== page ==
This story probably falls in that last category.

Last December, I paid cash to obtain $800 worth of American Express gift cards to give as Christmas presents. In March, my son tried to use his card. He was told that there was no money left.

He and I both placed calls to the customer service number on the back of the card. We were each told the money on the card had been sent to the Massachusetts Unclaimed Property division. The card said it was valid thru April 2014.

I contacted the Unclaimed Property, as suggested by American Express customer service. The first time, the Unclaimed Property division said nothing had shown up. I again tried to reach American Express, which said they could not add money back to the card without the receipt. I couldn’t get any answers about what happened.

This kind of thing happens all too often.  But what makes the difference between feeling taken advantage of and getting a problem successfully resolved is the persistence of the customer and the ultimate nature of the company involved.  I’ve seen lots of frustrating stories from people about American Express gift cards, but I’ve also seen some examples where the company has gone out of its way to right a wrong, when the customer was persistent enough to pursue a resolution when he was initially rebuffed.

You might find that the company that issued the gift card is quite reasonable and will fix the problem without too much fuss.  Or you might find that it takes some persistence to get your problem resolved.  What people don’t realize is that if no one complains about problems, companies have little reason to improve; it simply isn’t enough of a both.  I personally do my best to pursue any matter where I feel that I’ve been treated unfairly, even if it is for a few dollars and even if it is just writing a letter to a company to tell them why I will no longer be doing business with them.

Here are some tools you can use in increasing level of escalation:

  1. Call regular customer service
  2. Ask to speak to a customer service manager
  3. Search Google or Bing for executive level contact information for the company and write them letters
  4. File a Better Business Bureau complaint
  5. File a complaint with your state’s departement of consumer affairs
  6. Contact your local TV station or newspaper consumer advocate and ask them to contact the company on your behalf
  7. File a story at Consumerist so others will see your experience
  8. Share your experience on Twitter.  Many companies monitor Twitter and respond to complaints.
  9. For financial products, file a complaint with their state or federal regulator, such as the Federal Reserve.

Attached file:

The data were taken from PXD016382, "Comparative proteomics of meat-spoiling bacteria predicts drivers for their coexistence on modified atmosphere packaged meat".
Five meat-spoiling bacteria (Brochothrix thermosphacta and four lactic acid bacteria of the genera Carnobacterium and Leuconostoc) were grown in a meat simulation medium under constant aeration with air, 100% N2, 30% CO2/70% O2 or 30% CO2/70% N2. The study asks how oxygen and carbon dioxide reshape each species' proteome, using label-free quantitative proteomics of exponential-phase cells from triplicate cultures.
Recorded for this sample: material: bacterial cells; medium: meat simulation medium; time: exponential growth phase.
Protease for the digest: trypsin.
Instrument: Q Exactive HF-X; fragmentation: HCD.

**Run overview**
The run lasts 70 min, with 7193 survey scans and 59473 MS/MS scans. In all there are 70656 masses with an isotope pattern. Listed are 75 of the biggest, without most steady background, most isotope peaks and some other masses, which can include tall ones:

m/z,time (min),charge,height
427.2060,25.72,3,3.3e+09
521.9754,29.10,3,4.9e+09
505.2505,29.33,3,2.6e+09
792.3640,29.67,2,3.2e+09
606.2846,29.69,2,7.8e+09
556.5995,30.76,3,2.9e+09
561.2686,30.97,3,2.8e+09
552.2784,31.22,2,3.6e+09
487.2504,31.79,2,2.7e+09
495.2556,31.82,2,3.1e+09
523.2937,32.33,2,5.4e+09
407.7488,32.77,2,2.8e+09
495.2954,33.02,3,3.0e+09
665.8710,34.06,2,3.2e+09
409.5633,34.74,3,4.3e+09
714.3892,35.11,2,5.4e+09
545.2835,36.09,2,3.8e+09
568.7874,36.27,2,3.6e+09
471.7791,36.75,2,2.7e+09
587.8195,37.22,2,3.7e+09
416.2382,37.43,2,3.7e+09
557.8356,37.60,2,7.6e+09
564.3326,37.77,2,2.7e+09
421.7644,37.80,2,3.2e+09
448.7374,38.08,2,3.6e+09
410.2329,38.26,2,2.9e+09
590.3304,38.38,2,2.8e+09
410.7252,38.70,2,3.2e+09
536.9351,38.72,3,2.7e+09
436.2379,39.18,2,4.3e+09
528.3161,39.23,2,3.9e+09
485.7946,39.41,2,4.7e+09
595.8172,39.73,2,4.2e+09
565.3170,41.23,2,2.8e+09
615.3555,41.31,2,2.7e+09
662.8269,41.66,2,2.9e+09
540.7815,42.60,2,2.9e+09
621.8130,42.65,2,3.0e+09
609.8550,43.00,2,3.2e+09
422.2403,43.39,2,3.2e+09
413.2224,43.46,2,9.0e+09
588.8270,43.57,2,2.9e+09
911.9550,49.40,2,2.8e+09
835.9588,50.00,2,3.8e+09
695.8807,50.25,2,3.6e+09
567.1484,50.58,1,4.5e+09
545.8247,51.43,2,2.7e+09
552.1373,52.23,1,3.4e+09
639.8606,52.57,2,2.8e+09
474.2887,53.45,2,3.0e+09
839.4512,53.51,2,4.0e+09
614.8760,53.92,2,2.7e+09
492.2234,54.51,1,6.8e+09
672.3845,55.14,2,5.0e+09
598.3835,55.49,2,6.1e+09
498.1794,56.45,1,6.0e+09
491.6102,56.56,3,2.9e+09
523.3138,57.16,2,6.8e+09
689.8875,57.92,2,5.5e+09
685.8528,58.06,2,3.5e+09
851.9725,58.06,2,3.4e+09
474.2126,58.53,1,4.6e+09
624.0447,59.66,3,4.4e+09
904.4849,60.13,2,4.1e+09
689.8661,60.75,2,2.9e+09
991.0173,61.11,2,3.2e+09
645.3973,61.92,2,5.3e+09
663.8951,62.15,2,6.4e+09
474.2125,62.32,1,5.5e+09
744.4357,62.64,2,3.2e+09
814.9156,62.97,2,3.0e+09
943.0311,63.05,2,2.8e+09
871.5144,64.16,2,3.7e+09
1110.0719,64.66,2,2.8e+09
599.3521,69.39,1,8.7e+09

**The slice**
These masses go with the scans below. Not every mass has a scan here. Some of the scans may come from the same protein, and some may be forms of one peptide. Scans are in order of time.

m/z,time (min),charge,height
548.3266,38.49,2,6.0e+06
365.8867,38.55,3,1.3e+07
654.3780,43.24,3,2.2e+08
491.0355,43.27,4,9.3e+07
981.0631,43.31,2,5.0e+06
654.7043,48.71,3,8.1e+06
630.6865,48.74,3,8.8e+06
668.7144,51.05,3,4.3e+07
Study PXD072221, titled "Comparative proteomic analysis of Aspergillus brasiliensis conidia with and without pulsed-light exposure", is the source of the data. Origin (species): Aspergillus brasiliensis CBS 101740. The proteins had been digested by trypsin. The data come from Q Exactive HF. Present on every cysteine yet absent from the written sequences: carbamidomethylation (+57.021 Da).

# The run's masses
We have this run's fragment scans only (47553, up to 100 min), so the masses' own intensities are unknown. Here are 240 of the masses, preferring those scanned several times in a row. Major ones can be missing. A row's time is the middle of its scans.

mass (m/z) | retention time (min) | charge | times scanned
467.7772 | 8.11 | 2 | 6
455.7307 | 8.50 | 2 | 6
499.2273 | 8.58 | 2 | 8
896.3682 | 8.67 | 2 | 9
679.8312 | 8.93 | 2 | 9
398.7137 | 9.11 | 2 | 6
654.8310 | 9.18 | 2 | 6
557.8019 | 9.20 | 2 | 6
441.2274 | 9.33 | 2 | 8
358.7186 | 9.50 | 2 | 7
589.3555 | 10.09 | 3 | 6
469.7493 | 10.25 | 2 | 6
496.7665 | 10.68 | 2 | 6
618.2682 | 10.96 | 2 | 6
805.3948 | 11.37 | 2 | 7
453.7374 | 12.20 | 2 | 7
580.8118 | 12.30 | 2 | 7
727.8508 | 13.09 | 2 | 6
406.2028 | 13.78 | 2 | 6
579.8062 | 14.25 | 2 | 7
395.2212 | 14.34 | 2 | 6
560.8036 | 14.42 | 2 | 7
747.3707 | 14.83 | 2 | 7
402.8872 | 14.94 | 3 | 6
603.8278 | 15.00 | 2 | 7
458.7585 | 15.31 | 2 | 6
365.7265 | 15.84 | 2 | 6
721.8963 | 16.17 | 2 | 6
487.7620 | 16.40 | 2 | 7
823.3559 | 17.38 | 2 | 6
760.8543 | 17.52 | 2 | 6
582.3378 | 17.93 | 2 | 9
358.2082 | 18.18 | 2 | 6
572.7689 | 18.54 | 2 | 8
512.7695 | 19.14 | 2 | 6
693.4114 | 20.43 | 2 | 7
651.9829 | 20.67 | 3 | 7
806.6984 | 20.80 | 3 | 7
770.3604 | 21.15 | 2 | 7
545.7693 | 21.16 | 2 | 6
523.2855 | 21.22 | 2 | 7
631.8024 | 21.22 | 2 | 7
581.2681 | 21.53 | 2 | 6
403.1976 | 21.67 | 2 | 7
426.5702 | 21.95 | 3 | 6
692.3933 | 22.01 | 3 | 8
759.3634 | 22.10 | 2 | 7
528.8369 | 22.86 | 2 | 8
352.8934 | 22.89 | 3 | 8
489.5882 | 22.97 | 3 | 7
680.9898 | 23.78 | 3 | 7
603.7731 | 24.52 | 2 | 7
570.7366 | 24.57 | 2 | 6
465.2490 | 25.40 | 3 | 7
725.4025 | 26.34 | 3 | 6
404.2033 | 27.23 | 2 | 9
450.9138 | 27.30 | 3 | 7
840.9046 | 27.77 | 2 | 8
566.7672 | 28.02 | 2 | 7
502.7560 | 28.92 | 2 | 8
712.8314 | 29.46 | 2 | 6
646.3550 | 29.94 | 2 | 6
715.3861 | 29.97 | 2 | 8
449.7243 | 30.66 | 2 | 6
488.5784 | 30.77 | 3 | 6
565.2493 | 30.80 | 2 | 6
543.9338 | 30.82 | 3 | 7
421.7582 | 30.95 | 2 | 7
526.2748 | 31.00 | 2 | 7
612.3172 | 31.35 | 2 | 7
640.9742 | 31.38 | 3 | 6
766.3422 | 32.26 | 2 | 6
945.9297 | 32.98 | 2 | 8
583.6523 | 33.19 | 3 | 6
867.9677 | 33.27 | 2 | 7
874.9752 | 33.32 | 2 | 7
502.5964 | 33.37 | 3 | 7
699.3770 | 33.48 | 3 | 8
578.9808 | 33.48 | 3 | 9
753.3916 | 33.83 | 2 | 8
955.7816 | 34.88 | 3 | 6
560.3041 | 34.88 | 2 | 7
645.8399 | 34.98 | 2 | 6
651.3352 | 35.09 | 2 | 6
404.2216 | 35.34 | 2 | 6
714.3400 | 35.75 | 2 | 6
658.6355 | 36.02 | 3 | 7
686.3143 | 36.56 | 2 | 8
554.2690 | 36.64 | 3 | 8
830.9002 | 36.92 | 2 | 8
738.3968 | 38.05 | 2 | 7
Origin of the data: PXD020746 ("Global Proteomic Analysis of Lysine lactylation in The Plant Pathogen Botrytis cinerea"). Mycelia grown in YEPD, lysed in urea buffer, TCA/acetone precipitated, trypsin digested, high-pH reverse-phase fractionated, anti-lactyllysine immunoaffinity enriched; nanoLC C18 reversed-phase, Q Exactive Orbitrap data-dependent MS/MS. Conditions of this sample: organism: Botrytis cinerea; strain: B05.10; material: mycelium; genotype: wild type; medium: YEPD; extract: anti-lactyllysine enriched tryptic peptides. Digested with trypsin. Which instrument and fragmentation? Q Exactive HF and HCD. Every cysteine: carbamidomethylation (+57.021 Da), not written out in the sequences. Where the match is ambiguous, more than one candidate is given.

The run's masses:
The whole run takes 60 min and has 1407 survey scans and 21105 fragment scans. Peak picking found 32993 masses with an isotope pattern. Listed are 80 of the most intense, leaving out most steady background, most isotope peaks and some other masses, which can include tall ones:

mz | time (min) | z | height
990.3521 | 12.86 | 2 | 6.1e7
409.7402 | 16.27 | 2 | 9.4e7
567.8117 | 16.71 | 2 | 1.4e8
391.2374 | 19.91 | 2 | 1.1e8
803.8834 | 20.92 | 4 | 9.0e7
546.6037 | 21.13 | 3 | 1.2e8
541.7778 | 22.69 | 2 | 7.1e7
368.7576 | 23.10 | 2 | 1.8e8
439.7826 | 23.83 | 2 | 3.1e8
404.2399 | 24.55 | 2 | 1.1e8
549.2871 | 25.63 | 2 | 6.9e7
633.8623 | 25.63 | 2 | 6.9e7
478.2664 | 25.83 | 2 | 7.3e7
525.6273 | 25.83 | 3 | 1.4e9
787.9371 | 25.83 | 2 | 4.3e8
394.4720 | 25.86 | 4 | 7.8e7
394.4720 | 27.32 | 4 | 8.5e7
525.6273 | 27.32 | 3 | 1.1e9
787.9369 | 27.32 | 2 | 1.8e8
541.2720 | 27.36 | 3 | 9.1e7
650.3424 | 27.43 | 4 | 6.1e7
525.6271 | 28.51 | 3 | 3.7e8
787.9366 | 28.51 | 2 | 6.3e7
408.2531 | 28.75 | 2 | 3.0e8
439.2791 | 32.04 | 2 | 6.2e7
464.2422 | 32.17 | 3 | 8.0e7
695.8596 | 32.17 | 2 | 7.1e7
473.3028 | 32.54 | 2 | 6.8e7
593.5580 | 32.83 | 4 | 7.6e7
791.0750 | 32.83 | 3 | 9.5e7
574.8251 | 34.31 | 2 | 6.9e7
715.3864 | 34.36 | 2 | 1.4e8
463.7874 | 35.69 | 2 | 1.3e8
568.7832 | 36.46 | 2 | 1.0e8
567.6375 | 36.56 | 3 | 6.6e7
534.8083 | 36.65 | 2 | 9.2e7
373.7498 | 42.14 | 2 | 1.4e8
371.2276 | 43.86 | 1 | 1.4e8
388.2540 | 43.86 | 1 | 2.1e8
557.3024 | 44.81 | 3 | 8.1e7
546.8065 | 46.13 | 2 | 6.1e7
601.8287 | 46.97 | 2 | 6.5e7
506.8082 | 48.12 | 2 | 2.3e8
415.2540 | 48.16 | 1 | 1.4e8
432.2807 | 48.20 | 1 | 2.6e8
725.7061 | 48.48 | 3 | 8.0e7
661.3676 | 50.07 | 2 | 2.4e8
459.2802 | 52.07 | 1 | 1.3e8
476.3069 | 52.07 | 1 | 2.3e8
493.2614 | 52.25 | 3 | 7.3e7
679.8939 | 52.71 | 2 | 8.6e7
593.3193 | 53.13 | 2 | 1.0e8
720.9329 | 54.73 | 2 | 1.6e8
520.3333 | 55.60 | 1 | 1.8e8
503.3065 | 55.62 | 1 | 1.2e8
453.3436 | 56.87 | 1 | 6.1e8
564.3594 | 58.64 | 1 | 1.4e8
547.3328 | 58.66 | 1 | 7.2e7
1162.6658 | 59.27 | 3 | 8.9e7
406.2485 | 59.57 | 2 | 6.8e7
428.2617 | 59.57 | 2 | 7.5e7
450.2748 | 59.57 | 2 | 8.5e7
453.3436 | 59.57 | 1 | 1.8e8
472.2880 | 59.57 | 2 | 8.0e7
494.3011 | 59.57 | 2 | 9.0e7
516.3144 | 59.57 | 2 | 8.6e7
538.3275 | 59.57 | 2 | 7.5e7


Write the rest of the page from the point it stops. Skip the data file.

10. If you believe the company has behaved in a criminal manner, contact your state’s attorney general to file a complaint.  State Attorneys General will pursue investigations if enough people complain.

The point is, there are lots of ways you can pursue resolution beyond simply calling customer service.

Even better, search Google or Bing BEFORE you buy a particular gift card to see what other people are saying about the company.  Try searches like “company_name gift card sucks” or company_name gift card problems.”

Sometimes, none of these things work.  I had an open-loop gift card that showed no balance when it should have had $25 on it, as it had never been used and neither the website or customer service number provided a way to get in touch with a human.  None of the tools above worked.  But I felt good knowing I had tried to get resolution.

In the story above, here is what happened:

After presenting the situation to the folks at American Express, they dug in to figure out what happened — which apparently got a little confusing along the way — and then righted the wrong.

When you’re about to try to gird for a fight with a company, take the time to be sure of the facts and gather up all the documentation you can to help make your assertions as clear as possible.

First, in sorting things out, they found out that cards purchased in December were used. But the provided card number was indeed still valid and should have had money on it.

She said she couldn’t address what might have been said along the way in those customer service calls, but did explain the only reason there is an expiration date on the cards is so transactions can be processed.

“As funds on American Express Gift Cards never expire, we are sending her a replacement gift card with the remaining balance,’’ American Express spokeswoman Vanessa Capobianco said.

Ah yes, one more thing to remember, act reasonably and be nice to the people you talk to.  In the slim chance that you are wrong, that will help save-face considerably, and it might actually help you get resolution faster.

Restaurant.com offers discounted restaurant gift certificates.  A typical deal might be a $25 gift certificates for $10.  My wife and I have purchased discounted restaurant gift certificates from Restaurant.com before and have not had problems.  But, according to a recent ABC News story, some people using these certificates are having problems, and it seems that many of them are related to misunderstandings, so it is important to understand how these work before you buy.